Part of the pubes of SMP VP-1458, the holotype of Ojoraptorsaurus boerei [1]

Ojoraptorsaurus boerei would be quite similar in many aspects to other caenagnathids, including the most well-known member of the group, Chirostenotes. Since we are working off only post-crania, we must extrapolate that the rest of the animal would have been similar to other members, although we can always let our minds wander and come up with something looking completely different and amazing, which is still a possibility until more of the animal is recovered.
Illustration of Chirostenotes, close relative of both Ojoraptorsaurus and Epichirostenotes, and very similar to what both taxa would have looked like.

While doing this research, the authors came across differences between a specimen (TMP 79.20.1) of Chirostenotes that is confidently referred to the genus based on similarities with the holotype (CMN 2367), which is an incomplete set of right and lefts hands. Another specimen that was referred to Chirostenotes though (ROM 43250) was found to have some key differences with TMP 79.20.1, and therefore with Chirostenotes. My co-authors and I, therefore, decided that the differences warranted the erection of a new taxon, Epichirostenotes curriei [1]. The major differences seen firsthand dealt with the ischium, but several more were extracted from the description by Sues [4]. The entire specimen, and the new taxon that goes with it, needs more thorough study and revision. But that discussion, and the potential research surrounding it, is something that will be discussed a bit later.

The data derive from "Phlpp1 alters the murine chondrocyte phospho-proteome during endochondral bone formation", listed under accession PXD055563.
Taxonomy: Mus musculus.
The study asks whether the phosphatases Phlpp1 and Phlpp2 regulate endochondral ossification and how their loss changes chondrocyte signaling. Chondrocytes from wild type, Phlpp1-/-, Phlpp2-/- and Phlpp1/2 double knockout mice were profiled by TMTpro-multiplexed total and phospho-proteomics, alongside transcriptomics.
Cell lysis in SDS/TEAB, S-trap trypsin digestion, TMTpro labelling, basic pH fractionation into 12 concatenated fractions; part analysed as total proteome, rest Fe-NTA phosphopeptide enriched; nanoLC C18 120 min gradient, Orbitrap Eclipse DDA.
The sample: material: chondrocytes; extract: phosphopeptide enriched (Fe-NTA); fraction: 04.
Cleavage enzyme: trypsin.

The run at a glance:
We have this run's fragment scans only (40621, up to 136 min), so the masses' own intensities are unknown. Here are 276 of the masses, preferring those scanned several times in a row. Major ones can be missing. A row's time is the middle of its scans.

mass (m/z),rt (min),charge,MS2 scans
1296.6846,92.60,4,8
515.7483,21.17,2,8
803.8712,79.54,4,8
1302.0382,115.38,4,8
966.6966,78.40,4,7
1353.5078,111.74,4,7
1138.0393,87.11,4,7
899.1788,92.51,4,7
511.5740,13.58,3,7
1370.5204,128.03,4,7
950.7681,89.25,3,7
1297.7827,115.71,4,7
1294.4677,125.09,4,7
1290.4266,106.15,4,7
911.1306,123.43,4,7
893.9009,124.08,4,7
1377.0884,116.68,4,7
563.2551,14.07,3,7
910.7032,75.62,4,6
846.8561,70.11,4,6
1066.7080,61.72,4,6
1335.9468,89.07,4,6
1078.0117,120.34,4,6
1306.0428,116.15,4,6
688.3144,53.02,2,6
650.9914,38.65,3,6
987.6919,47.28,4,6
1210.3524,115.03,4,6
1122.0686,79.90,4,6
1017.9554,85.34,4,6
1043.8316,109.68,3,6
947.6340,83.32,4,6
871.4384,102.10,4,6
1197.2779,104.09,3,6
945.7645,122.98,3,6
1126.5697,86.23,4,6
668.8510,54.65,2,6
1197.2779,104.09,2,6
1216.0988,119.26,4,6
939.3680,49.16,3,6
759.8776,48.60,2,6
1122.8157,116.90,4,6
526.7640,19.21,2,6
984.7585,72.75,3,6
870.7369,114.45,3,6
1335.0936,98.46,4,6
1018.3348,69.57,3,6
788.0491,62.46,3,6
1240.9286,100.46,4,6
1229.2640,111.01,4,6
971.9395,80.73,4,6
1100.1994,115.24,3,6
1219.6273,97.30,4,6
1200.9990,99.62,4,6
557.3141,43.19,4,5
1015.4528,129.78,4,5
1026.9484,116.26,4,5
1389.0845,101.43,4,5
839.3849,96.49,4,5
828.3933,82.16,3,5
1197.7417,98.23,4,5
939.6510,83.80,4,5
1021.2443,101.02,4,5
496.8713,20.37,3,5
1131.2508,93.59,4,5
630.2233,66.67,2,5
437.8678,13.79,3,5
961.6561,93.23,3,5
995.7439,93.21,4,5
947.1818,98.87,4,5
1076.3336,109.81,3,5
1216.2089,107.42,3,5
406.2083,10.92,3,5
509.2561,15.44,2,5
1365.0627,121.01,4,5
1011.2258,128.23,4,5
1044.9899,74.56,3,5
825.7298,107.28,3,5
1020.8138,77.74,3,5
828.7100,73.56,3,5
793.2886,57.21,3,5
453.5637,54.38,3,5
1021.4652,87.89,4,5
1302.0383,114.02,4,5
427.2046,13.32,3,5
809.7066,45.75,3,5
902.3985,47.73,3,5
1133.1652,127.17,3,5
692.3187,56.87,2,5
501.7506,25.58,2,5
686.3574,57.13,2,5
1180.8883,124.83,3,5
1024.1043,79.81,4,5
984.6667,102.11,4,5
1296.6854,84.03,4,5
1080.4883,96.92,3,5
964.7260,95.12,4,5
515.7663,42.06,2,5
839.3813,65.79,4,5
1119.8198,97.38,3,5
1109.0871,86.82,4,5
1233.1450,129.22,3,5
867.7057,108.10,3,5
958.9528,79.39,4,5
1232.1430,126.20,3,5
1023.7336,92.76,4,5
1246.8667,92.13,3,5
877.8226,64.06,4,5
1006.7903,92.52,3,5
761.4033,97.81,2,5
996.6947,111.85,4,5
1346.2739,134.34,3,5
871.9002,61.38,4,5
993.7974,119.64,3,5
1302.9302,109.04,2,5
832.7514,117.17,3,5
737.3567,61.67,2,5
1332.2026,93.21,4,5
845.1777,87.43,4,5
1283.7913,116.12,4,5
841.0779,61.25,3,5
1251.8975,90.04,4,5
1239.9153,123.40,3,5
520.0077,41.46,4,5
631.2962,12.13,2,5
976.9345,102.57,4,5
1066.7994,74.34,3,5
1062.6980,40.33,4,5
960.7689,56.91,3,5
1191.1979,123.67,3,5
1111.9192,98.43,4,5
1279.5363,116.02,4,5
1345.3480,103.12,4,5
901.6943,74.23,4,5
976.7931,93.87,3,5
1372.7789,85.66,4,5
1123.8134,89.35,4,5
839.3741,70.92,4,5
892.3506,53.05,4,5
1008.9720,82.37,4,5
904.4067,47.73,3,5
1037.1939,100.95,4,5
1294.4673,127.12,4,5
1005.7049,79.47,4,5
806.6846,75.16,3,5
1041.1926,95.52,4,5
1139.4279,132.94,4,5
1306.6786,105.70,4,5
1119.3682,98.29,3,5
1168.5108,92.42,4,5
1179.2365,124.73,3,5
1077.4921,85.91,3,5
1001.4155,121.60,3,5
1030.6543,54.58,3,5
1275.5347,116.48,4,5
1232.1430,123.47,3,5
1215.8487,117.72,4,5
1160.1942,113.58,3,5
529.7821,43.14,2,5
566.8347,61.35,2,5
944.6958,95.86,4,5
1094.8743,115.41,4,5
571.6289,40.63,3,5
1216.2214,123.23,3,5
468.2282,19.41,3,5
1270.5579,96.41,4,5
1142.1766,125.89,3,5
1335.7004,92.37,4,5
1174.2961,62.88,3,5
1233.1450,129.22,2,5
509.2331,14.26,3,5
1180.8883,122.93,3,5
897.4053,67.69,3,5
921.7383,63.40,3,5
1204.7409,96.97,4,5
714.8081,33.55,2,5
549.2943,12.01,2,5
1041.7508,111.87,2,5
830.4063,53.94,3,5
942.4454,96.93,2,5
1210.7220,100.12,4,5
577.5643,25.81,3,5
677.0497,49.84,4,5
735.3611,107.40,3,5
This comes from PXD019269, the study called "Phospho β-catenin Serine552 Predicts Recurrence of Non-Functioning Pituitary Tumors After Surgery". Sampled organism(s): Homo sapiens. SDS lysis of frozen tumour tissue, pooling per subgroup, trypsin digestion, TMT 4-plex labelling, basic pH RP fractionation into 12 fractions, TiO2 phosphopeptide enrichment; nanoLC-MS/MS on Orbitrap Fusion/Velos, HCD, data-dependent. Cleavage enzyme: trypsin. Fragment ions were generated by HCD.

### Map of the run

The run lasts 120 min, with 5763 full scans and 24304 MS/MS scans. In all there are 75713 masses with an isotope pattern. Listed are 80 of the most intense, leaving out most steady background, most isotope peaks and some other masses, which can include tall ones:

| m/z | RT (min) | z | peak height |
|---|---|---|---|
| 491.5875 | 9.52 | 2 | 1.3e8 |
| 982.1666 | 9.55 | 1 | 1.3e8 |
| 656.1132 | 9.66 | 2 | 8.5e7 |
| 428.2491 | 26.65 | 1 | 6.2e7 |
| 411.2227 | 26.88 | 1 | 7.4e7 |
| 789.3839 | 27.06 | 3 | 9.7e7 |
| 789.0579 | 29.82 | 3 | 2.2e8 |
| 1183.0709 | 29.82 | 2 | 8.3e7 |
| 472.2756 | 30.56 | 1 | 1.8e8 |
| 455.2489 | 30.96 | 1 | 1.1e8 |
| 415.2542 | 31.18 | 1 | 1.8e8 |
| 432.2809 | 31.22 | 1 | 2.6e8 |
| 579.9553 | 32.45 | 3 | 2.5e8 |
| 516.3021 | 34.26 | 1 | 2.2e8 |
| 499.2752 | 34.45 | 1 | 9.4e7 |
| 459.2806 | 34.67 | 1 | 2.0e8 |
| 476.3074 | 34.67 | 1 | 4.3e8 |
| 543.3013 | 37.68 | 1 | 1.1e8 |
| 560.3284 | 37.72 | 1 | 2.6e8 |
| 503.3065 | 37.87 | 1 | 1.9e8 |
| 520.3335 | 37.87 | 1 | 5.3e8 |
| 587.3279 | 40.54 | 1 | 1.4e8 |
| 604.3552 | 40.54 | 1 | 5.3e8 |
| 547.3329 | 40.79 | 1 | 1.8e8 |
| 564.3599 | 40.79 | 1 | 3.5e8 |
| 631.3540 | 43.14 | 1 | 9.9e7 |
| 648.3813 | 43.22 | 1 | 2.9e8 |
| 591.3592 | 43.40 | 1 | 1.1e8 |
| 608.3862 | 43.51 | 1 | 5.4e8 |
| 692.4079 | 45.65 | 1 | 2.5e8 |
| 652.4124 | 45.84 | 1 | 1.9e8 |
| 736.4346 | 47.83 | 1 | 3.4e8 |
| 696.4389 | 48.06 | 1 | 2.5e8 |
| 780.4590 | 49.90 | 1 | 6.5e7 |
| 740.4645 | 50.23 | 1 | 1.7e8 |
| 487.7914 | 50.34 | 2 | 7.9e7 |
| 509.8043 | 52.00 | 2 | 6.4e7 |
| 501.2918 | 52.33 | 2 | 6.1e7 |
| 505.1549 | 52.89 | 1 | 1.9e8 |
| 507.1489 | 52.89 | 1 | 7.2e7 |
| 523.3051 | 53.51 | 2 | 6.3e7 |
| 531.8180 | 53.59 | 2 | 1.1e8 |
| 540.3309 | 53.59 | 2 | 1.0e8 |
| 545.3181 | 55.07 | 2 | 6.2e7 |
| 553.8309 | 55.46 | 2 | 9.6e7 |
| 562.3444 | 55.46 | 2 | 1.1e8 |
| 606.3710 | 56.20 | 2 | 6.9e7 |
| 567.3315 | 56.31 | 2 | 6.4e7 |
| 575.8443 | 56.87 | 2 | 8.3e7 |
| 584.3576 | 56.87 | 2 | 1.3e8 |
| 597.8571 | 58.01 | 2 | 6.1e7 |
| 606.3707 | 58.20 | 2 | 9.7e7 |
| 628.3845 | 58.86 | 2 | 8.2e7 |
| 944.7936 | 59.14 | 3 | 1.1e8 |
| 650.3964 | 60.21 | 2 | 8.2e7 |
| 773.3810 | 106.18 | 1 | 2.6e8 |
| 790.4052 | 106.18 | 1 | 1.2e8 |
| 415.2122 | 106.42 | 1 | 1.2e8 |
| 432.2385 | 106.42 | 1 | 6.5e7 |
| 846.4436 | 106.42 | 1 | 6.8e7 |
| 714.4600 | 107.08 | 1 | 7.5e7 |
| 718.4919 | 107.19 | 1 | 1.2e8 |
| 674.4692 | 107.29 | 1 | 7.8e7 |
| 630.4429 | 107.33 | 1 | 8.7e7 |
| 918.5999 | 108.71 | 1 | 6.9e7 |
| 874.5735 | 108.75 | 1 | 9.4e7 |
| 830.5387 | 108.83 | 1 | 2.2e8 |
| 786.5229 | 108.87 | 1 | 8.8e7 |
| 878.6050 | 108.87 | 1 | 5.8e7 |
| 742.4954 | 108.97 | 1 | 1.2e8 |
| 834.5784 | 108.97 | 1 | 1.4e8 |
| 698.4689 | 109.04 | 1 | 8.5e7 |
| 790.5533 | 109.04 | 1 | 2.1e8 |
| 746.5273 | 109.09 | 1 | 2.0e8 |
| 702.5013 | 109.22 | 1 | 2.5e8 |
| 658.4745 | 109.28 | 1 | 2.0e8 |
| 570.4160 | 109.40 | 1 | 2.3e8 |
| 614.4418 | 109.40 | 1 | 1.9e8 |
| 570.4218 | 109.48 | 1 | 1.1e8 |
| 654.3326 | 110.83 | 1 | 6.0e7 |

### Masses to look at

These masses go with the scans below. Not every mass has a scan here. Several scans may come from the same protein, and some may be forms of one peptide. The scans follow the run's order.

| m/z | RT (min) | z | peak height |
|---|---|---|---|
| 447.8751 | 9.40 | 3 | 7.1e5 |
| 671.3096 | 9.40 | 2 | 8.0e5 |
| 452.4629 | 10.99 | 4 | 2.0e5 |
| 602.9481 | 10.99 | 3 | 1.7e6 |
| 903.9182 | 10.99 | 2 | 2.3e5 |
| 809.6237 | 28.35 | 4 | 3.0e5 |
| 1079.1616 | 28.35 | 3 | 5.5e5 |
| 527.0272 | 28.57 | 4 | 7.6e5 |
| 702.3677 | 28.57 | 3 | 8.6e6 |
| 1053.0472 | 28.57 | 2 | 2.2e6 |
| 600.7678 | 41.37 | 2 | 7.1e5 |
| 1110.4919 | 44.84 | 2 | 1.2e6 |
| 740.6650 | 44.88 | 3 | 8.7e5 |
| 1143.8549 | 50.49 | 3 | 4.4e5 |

Illustration of Chirostenotes, close relative of both Ojoraptorsaurus and Epichirostenotes, and very similar to what both taxa would have looked like.  

NOTE: I am looking for someone to potentially illustrate both these new dinosaur taxa, so if anyone would be interested or know of someone else who may be, please let me know.